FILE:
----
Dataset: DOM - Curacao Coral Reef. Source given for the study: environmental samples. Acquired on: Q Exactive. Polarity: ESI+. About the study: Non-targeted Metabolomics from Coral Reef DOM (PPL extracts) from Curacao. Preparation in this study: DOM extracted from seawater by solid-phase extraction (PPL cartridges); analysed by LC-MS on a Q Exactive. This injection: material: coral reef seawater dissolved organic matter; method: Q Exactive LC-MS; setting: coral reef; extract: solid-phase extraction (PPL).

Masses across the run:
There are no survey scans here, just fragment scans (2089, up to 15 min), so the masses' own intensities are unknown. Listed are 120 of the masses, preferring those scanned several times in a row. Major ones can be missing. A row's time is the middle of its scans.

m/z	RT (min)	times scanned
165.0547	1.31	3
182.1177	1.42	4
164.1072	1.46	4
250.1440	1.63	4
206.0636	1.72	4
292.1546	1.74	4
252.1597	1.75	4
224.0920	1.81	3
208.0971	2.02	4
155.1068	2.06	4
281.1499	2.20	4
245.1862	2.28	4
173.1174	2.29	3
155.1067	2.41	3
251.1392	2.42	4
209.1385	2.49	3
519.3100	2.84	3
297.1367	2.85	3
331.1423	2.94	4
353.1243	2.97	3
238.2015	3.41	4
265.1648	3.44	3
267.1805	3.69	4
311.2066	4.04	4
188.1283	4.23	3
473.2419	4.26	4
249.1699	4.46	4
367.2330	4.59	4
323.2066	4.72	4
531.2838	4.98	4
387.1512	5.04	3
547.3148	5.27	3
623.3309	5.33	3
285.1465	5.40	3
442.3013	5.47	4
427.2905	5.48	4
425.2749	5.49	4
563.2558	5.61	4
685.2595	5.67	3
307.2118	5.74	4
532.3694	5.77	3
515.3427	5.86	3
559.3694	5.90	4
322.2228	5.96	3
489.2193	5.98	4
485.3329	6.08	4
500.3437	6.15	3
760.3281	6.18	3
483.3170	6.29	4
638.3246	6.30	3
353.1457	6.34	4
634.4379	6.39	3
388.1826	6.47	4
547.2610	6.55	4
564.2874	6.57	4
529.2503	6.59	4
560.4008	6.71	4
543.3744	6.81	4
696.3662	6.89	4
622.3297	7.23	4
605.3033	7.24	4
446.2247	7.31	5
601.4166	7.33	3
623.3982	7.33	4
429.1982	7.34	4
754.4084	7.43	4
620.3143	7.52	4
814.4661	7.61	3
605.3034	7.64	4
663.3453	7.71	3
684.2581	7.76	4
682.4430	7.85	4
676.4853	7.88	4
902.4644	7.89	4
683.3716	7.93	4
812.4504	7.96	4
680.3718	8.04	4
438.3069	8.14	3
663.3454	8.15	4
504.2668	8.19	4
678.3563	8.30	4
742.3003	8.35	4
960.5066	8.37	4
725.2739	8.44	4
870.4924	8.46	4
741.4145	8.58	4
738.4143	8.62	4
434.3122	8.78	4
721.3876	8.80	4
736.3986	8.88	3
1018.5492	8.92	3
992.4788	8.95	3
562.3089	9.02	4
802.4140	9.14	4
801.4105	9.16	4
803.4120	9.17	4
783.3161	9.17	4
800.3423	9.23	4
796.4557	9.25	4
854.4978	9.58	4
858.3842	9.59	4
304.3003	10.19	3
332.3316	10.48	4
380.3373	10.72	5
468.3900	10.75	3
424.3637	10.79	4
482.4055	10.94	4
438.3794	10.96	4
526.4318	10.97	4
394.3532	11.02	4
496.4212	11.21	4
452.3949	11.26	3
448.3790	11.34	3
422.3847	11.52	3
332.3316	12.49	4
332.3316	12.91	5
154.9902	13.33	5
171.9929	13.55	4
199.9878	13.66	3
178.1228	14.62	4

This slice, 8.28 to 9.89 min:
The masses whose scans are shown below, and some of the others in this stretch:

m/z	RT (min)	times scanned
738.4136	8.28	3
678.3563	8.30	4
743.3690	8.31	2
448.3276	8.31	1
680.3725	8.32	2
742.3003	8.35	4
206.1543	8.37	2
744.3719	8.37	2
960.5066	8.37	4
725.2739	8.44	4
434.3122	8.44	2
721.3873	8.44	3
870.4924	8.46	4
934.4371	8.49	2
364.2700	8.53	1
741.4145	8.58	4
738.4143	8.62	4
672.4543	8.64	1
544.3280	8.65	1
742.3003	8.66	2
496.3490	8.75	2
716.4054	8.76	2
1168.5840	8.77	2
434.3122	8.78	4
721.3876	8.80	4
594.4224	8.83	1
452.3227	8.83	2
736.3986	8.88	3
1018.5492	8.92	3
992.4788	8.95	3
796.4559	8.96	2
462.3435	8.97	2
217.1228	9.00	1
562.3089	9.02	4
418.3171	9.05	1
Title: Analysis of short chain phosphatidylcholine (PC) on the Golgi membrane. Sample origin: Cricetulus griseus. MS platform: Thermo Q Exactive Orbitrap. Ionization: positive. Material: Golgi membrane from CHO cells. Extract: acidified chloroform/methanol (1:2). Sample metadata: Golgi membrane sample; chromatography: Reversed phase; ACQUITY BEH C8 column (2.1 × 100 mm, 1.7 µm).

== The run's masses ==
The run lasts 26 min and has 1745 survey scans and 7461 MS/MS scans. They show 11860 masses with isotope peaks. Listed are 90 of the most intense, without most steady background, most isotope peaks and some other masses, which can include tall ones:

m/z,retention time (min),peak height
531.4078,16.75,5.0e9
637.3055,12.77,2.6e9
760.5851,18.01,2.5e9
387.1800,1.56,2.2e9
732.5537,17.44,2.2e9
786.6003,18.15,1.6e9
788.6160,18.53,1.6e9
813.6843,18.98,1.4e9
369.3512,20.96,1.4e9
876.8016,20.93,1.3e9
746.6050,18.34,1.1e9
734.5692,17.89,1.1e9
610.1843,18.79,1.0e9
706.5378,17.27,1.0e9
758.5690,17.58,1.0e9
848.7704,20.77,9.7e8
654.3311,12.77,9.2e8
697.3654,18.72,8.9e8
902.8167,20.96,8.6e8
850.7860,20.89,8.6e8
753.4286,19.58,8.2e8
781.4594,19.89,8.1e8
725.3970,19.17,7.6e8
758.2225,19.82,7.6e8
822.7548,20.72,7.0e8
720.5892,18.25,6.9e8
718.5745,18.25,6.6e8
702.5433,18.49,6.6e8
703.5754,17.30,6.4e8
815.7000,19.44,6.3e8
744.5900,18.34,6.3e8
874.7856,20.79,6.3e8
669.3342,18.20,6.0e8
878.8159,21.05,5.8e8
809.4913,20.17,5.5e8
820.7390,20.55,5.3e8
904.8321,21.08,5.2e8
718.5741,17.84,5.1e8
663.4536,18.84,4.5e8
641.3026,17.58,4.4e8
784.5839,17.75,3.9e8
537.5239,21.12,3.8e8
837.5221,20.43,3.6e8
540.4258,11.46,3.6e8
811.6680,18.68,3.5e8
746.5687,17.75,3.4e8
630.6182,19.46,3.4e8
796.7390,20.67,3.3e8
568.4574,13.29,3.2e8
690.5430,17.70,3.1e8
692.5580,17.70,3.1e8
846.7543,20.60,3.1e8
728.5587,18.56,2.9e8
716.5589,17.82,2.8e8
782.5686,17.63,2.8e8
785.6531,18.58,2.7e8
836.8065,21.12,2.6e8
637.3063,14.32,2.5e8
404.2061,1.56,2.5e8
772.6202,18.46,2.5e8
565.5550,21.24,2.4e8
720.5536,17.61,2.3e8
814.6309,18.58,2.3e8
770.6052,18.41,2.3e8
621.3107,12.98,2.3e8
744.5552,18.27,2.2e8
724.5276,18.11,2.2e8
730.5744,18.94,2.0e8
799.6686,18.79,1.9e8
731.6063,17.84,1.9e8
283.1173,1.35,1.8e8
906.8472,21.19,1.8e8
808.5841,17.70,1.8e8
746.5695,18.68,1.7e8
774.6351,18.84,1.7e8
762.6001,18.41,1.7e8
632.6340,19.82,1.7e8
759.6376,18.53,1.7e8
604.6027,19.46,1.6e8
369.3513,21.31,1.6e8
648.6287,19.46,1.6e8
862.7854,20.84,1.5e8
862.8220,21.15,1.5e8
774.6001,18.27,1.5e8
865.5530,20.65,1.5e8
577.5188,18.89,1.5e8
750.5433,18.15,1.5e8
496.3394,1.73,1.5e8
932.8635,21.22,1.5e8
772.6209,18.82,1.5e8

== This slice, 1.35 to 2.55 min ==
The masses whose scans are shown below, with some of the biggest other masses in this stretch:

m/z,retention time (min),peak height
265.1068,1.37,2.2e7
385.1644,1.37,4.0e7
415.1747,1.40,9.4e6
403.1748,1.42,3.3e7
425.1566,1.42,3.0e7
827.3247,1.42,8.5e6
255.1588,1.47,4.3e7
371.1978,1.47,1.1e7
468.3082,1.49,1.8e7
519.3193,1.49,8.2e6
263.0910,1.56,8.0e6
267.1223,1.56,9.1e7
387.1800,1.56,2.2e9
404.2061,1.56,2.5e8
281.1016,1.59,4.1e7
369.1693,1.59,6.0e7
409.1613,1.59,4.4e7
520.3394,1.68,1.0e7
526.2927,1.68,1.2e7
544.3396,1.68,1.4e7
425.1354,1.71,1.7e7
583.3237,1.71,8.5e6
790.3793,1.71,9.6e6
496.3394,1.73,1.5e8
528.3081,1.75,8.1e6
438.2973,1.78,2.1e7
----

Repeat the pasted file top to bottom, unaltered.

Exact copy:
Dataset: DOM - Curacao Coral Reef. Source given for the study: environmental samples. Acquired on: Q Exactive. Polarity: ESI+. About the study: Non-targeted Metabolomics from Coral Reef DOM (PPL extracts) from Curacao. Preparation in this study: DOM extracted from seawater by solid-phase extraction (PPL cartridges); analysed by LC-MS on a Q Exactive. This injection: material: coral reef seawater dissolved organic matter; method: Q Exactive LC-MS; setting: coral reef; extract: solid-phase extraction (PPL).

Masses across the run:
There are no survey scans here, just fragment scans (2089, up to 15 min), so the masses' own intensities are unknown. Listed are 120 of the masses, preferring those scanned several times in a row. Major ones can be missing. A row's time is the middle of its scans.

m/z	RT (min)	times scanned
165.0547	1.31	3
182.1177	1.42	4
164.1072	1.46	4
250.1440	1.63	4
206.0636	1.72	4
292.1546	1.74	4
252.1597	1.75	4
224.0920	1.81	3
208.0971	2.02	4
155.1068	2.06	4
281.1499	2.20	4
245.1862	2.28	4
173.1174	2.29	3
155.1067	2.41	3
251.1392	2.42	4
209.1385	2.49	3
519.3100	2.84	3
297.1367	2.85	3
331.1423	2.94	4
353.1243	2.97	3
238.2015	3.41	4
265.1648	3.44	3
267.1805	3.69	4
311.2066	4.04	4
188.1283	4.23	3
473.2419	4.26	4
249.1699	4.46	4
367.2330	4.59	4
323.2066	4.72	4
531.2838	4.98	4
387.1512	5.04	3
547.3148	5.27	3
623.3309	5.33	3
285.1465	5.40	3
442.3013	5.47	4
427.2905	5.48	4
425.2749	5.49	4
563.2558	5.61	4
685.2595	5.67	3
307.2118	5.74	4
532.3694	5.77	3
515.3427	5.86	3
559.3694	5.90	4
322.2228	5.96	3
489.2193	5.98	4
485.3329	6.08	4
500.3437	6.15	3
760.3281	6.18	3
483.3170	6.29	4
638.3246	6.30	3
353.1457	6.34	4
634.4379	6.39	3
388.1826	6.47	4
547.2610	6.55	4
564.2874	6.57	4
529.2503	6.59	4
560.4008	6.71	4
543.3744	6.81	4
696.3662	6.89	4
622.3297	7.23	4
605.3033	7.24	4
446.2247	7.31	5
601.4166	7.33	3
623.3982	7.33	4
429.1982	7.34	4
754.4084	7.43	4
620.3143	7.52	4
814.4661	7.61	3
605.3034	7.64	4
663.3453	7.71	3
684.2581	7.76	4
682.4430	7.85	4
676.4853	7.88	4
902.4644	7.89	4
683.3716	7.93	4
812.4504	7.96	4
680.3718	8.04	4
438.3069	8.14	3
663.3454	8.15	4
504.2668	8.19	4
678.3563	8.30	4
742.3003	8.35	4
960.5066	8.37	4
725.2739	8.44	4
870.4924	8.46	4
741.4145	8.58	4
738.4143	8.62	4
434.3122	8.78	4
721.3876	8.80	4
736.3986	8.88	3
1018.5492	8.92	3
992.4788	8.95	3
562.3089	9.02	4
802.4140	9.14	4
801.4105	9.16	4
803.4120	9.17	4
783.3161	9.17	4
800.3423	9.23	4
796.4557	9.25	4
854.4978	9.58	4
858.3842	9.59	4
304.3003	10.19	3
332.3316	10.48	4
380.3373	10.72	5
468.3900	10.75	3
424.3637	10.79	4
482.4055	10.94	4
438.3794	10.96	4
526.4318	10.97	4
394.3532	11.02	4
496.4212	11.21	4
452.3949	11.26	3
448.3790	11.34	3
422.3847	11.52	3
332.3316	12.49	4
332.3316	12.91	5
154.9902	13.33	5
171.9929	13.55	4
199.9878	13.66	3
178.1228	14.62	4

This slice, 8.28 to 9.89 min:
The masses whose scans are shown below, and some of the others in this stretch:

m/z	RT (min)	times scanned
738.4136	8.28	3
678.3563	8.30	4
743.3690	8.31	2
448.3276	8.31	1
680.3725	8.32	2
742.3003	8.35	4
206.1543	8.37	2
744.3719	8.37	2
960.5066	8.37	4
725.2739	8.44	4
434.3122	8.44	2
721.3873	8.44	3
870.4924	8.46	4
934.4371	8.49	2
364.2700	8.53	1
741.4145	8.58	4
738.4143	8.62	4
672.4543	8.64	1
544.3280	8.65	1
742.3003	8.66	2
496.3490	8.75	2
716.4054	8.76	2
1168.5840	8.77	2
434.3122	8.78	4
721.3876	8.80	4
594.4224	8.83	1
452.3227	8.83	2
736.3986	8.88	3
1018.5492	8.92	3
992.4788	8.95	3
796.4559	8.96	2
462.3435	8.97	2
217.1228	9.00	1
562.3089	9.02	4
418.3171	9.05	1
Title: Analysis of short chain phosphatidylcholine (PC) on the Golgi membrane. Sample origin: Cricetulus griseus. MS platform: Thermo Q Exactive Orbitrap. Ionization: positive. Material: Golgi membrane from CHO cells. Extract: acidified chloroform/methanol (1:2). Sample metadata: Golgi membrane sample; chromatography: Reversed phase; ACQUITY BEH C8 column (2.1 × 100 mm, 1.7 µm).

== The run's masses ==
The run lasts 26 min and has 1745 survey scans and 7461 MS/MS scans. They show 11860 masses with isotope peaks. Listed are 90 of the most intense, without most steady background, most isotope peaks and some other masses, which can include tall ones:

m/z,retention time (min),peak height
531.4078,16.75,5.0e9
637.3055,12.77,2.6e9
760.5851,18.01,2.5e9
387.1800,1.56,2.2e9
732.5537,17.44,2.2e9
786.6003,18.15,1.6e9
788.6160,18.53,1.6e9
813.6843,18.98,1.4e9
369.3512,20.96,1.4e9
876.8016,20.93,1.3e9
746.6050,18.34,1.1e9
734.5692,17.89,1.1e9
610.1843,18.79,1.0e9
706.5378,17.27,1.0e9
758.5690,17.58,1.0e9
848.7704,20.77,9.7e8
654.3311,12.77,9.2e8
697.3654,18.72,8.9e8
902.8167,20.96,8.6e8
850.7860,20.89,8.6e8
753.4286,19.58,8.2e8
781.4594,19.89,8.1e8
725.3970,19.17,7.6e8
758.2225,19.82,7.6e8
822.7548,20.72,7.0e8
720.5892,18.25,6.9e8
718.5745,18.25,6.6e8
702.5433,18.49,6.6e8
703.5754,17.30,6.4e8
815.7000,19.44,6.3e8
744.5900,18.34,6.3e8
874.7856,20.79,6.3e8
669.3342,18.20,6.0e8
878.8159,21.05,5.8e8
809.4913,20.17,5.5e8
820.7390,20.55,5.3e8
904.8321,21.08,5.2e8
718.5741,17.84,5.1e8
663.4536,18.84,4.5e8
641.3026,17.58,4.4e8
784.5839,17.75,3.9e8
537.5239,21.12,3.8e8
837.5221,20.43,3.6e8
540.4258,11.46,3.6e8
811.6680,18.68,3.5e8
746.5687,17.75,3.4e8
630.6182,19.46,3.4e8
796.7390,20.67,3.3e8
568.4574,13.29,3.2e8
690.5430,17.70,3.1e8
692.5580,17.70,3.1e8
846.7543,20.60,3.1e8
728.5587,18.56,2.9e8
716.5589,17.82,2.8e8
782.5686,17.63,2.8e8
785.6531,18.58,2.7e8
836.8065,21.12,2.6e8
637.3063,14.32,2.5e8
404.2061,1.56,2.5e8
772.6202,18.46,2.5e8
565.5550,21.24,2.4e8
720.5536,17.61,2.3e8
814.6309,18.58,2.3e8
770.6052,18.41,2.3e8
621.3107,12.98,2.3e8
744.5552,18.27,2.2e8
724.5276,18.11,2.2e8
730.5744,18.94,2.0e8
799.6686,18.79,1.9e8
731.6063,17.84,1.9e8
283.1173,1.35,1.8e8
906.8472,21.19,1.8e8
808.5841,17.70,1.8e8
746.5695,18.68,1.7e8
774.6351,18.84,1.7e8
762.6001,18.41,1.7e8
632.6340,19.82,1.7e8
759.6376,18.53,1.7e8
604.6027,19.46,1.6e8
369.3513,21.31,1.6e8
648.6287,19.46,1.6e8
862.7854,20.84,1.5e8
862.8220,21.15,1.5e8
774.6001,18.27,1.5e8
865.5530,20.65,1.5e8
577.5188,18.89,1.5e8
750.5433,18.15,1.5e8
496.3394,1.73,1.5e8
932.8635,21.22,1.5e8
772.6209,18.82,1.5e8

== This slice, 1.35 to 2.55 min ==
The masses whose scans are shown below, with some of the biggest other masses in this stretch:

m/z,retention time (min),peak height
265.1068,1.37,2.2e7
385.1644,1.37,4.0e7
415.1747,1.40,9.4e6
403.1748,1.42,3.3e7
425.1566,1.42,3.0e7
827.3247,1.42,8.5e6
255.1588,1.47,4.3e7
371.1978,1.47,1.1e7
468.3082,1.49,1.8e7
519.3193,1.49,8.2e6
263.0910,1.56,8.0e6
267.1223,1.56,9.1e7
387.1800,1.56,2.2e9
404.2061,1.56,2.5e8
281.1016,1.59,4.1e7
369.1693,1.59,6.0e7
409.1613,1.59,4.4e7
520.3394,1.68,1.0e7
526.2927,1.68,1.2e7
544.3396,1.68,1.4e7
425.1354,1.71,1.7e7
583.3237,1.71,8.5e6
790.3793,1.71,9.6e6
496.3394,1.73,1.5e8
528.3081,1.75,8.1e6
438.2973,1.78,2.1e7